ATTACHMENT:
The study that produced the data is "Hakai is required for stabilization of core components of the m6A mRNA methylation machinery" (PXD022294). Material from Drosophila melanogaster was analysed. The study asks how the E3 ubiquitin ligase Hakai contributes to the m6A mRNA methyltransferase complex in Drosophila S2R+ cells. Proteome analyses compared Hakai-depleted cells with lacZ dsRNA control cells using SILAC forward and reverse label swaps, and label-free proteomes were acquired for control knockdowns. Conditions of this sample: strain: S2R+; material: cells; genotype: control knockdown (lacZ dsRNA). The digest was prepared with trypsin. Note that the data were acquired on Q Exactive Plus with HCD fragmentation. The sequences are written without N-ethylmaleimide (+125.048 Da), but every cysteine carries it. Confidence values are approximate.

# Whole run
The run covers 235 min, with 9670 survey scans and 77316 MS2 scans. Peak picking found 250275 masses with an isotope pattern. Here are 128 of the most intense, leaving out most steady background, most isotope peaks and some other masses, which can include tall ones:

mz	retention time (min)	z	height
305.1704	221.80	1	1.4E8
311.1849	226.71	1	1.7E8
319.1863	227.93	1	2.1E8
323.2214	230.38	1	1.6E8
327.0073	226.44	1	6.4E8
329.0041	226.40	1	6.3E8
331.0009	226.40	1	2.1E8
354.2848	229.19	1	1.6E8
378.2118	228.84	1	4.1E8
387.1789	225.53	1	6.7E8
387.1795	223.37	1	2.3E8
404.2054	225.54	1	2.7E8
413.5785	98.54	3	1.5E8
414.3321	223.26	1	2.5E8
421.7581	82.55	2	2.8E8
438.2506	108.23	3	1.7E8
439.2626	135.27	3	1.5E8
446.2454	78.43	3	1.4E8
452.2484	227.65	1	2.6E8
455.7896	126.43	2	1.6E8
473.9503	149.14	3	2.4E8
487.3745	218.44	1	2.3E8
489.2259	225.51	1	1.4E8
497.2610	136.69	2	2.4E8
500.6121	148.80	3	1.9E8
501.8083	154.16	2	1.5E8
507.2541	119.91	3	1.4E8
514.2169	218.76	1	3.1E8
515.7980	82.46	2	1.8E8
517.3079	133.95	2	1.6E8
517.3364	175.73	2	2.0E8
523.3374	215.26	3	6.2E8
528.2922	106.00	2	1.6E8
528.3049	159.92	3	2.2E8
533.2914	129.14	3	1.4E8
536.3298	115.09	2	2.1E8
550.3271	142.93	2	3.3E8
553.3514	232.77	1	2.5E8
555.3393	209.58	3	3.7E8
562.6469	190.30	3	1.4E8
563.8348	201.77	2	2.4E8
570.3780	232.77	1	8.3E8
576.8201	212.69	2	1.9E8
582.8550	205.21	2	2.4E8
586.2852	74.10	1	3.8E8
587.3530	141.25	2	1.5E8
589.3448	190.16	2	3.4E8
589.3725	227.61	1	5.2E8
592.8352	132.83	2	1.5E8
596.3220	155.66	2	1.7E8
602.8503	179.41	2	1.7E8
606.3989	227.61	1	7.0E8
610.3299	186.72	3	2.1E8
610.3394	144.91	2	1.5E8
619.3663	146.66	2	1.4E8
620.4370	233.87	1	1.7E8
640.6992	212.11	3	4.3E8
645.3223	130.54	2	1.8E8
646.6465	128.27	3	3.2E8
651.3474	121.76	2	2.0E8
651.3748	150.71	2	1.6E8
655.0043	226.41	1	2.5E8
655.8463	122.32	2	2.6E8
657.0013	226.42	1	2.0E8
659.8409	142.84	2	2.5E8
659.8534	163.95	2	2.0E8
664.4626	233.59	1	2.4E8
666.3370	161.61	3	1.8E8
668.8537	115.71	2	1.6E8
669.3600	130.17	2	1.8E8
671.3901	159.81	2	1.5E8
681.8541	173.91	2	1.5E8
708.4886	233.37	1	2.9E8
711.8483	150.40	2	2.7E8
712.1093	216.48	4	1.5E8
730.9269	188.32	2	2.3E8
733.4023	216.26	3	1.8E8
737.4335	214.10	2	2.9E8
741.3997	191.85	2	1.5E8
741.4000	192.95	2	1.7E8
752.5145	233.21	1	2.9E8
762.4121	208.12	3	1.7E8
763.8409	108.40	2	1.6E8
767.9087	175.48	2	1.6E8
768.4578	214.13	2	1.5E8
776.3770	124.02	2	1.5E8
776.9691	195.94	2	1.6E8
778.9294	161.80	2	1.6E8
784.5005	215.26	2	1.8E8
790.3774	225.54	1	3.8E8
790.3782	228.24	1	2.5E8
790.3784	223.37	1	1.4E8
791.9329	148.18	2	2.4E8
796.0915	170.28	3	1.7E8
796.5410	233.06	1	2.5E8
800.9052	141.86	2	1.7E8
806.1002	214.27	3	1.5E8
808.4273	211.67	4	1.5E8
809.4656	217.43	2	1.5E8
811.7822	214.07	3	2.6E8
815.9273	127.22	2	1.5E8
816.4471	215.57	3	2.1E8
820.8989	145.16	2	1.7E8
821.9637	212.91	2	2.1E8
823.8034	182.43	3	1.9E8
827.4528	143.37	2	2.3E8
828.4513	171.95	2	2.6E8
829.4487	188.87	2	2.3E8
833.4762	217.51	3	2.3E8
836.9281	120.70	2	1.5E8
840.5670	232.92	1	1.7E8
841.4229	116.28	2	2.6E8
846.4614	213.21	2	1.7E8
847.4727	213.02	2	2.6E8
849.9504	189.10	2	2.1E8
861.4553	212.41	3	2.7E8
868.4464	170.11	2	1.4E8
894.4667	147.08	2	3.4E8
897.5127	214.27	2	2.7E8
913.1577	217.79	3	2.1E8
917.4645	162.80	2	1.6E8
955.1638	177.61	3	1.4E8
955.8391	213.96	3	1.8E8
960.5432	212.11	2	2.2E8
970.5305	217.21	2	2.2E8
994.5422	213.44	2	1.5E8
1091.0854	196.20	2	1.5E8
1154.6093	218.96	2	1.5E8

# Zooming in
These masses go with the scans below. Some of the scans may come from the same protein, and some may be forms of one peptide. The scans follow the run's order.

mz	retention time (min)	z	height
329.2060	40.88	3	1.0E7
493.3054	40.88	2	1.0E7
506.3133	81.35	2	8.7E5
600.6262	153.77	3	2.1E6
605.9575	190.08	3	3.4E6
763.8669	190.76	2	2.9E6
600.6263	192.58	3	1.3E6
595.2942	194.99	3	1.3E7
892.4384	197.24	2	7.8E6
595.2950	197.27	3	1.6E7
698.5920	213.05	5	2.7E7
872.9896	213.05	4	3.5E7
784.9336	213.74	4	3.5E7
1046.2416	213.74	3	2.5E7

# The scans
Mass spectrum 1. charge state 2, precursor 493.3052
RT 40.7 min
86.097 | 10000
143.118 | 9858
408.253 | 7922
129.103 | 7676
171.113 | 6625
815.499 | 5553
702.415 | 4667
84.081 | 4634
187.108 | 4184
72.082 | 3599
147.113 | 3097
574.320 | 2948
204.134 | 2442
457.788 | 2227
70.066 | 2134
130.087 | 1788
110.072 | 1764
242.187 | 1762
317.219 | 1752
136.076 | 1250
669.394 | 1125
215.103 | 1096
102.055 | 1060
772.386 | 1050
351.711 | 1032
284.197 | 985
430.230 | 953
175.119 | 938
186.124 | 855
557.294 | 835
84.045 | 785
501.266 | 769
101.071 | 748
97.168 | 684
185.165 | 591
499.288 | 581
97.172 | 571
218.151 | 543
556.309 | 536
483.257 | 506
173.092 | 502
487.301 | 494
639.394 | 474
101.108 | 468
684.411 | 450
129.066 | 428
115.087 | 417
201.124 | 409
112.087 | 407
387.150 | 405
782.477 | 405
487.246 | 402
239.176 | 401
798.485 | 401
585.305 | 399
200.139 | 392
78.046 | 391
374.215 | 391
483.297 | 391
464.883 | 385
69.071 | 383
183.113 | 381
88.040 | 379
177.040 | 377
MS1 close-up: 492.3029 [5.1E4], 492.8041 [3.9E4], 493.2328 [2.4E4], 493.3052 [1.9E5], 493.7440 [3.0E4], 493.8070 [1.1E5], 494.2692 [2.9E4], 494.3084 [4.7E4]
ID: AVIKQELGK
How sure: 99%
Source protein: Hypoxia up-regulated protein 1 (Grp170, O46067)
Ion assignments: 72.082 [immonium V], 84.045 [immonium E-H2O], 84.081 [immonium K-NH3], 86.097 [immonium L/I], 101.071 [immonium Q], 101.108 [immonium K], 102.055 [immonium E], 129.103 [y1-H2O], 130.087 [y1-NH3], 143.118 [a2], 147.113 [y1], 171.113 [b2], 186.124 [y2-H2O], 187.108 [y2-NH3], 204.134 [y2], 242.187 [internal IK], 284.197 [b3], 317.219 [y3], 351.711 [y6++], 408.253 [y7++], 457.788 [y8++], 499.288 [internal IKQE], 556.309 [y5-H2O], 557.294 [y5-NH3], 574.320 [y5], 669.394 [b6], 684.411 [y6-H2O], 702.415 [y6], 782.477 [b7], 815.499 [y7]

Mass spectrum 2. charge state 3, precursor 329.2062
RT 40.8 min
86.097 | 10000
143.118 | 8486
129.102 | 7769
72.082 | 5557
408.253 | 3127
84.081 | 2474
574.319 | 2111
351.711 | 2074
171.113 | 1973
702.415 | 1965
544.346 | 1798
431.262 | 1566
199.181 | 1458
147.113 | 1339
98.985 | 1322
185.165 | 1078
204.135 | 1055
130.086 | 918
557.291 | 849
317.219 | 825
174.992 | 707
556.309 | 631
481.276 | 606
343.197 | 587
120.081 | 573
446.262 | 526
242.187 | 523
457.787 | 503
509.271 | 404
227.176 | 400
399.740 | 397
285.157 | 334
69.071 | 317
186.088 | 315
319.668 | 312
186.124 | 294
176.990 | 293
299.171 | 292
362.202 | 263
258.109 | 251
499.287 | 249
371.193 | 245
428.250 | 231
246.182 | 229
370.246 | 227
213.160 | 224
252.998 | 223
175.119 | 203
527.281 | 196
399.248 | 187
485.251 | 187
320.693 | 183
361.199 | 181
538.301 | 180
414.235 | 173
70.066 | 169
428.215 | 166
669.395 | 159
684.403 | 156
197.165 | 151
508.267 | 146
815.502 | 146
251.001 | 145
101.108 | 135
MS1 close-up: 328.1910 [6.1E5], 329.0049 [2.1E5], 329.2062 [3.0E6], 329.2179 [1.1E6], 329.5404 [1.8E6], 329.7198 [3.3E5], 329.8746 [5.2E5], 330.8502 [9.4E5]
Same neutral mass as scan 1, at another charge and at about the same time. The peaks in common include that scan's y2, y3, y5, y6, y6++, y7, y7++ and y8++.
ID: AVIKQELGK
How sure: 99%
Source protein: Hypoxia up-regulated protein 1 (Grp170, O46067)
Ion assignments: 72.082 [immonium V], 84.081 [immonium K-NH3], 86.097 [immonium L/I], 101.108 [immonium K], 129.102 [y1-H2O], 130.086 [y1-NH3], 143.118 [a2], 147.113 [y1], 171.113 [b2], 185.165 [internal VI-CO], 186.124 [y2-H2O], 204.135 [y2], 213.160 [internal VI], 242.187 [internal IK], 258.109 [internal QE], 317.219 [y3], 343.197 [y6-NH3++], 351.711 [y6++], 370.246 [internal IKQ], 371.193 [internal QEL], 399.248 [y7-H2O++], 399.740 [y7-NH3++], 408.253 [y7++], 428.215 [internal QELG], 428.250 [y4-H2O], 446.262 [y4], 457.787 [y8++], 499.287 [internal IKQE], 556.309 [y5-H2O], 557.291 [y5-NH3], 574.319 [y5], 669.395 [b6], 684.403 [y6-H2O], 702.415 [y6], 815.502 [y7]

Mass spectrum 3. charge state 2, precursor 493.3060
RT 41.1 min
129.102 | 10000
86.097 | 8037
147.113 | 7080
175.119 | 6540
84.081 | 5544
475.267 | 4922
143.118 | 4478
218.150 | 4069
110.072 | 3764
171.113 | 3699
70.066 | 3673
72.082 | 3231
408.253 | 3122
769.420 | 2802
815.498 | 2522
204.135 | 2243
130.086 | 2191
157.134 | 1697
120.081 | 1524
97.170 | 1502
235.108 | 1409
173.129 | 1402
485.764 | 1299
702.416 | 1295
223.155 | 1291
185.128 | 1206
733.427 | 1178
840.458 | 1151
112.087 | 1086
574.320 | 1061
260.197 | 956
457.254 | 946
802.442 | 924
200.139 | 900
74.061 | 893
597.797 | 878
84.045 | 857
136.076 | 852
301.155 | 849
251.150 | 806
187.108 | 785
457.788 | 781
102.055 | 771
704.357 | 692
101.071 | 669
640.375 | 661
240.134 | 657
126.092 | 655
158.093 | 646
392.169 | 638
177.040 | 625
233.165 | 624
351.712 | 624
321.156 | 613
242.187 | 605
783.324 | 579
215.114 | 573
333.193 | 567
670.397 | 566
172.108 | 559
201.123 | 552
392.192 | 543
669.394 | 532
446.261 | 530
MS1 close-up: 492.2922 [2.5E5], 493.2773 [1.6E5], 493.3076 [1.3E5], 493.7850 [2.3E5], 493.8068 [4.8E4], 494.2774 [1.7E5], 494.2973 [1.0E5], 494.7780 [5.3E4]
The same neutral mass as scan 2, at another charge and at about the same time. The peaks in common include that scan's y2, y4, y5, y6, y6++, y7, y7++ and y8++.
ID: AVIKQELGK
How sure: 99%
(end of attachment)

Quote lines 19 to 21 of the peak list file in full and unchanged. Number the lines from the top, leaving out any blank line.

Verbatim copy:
421.7581	82.55	2	2.8E8
438.2506	108.23	3	1.7E8
439.2626	135.27	3	1.5E8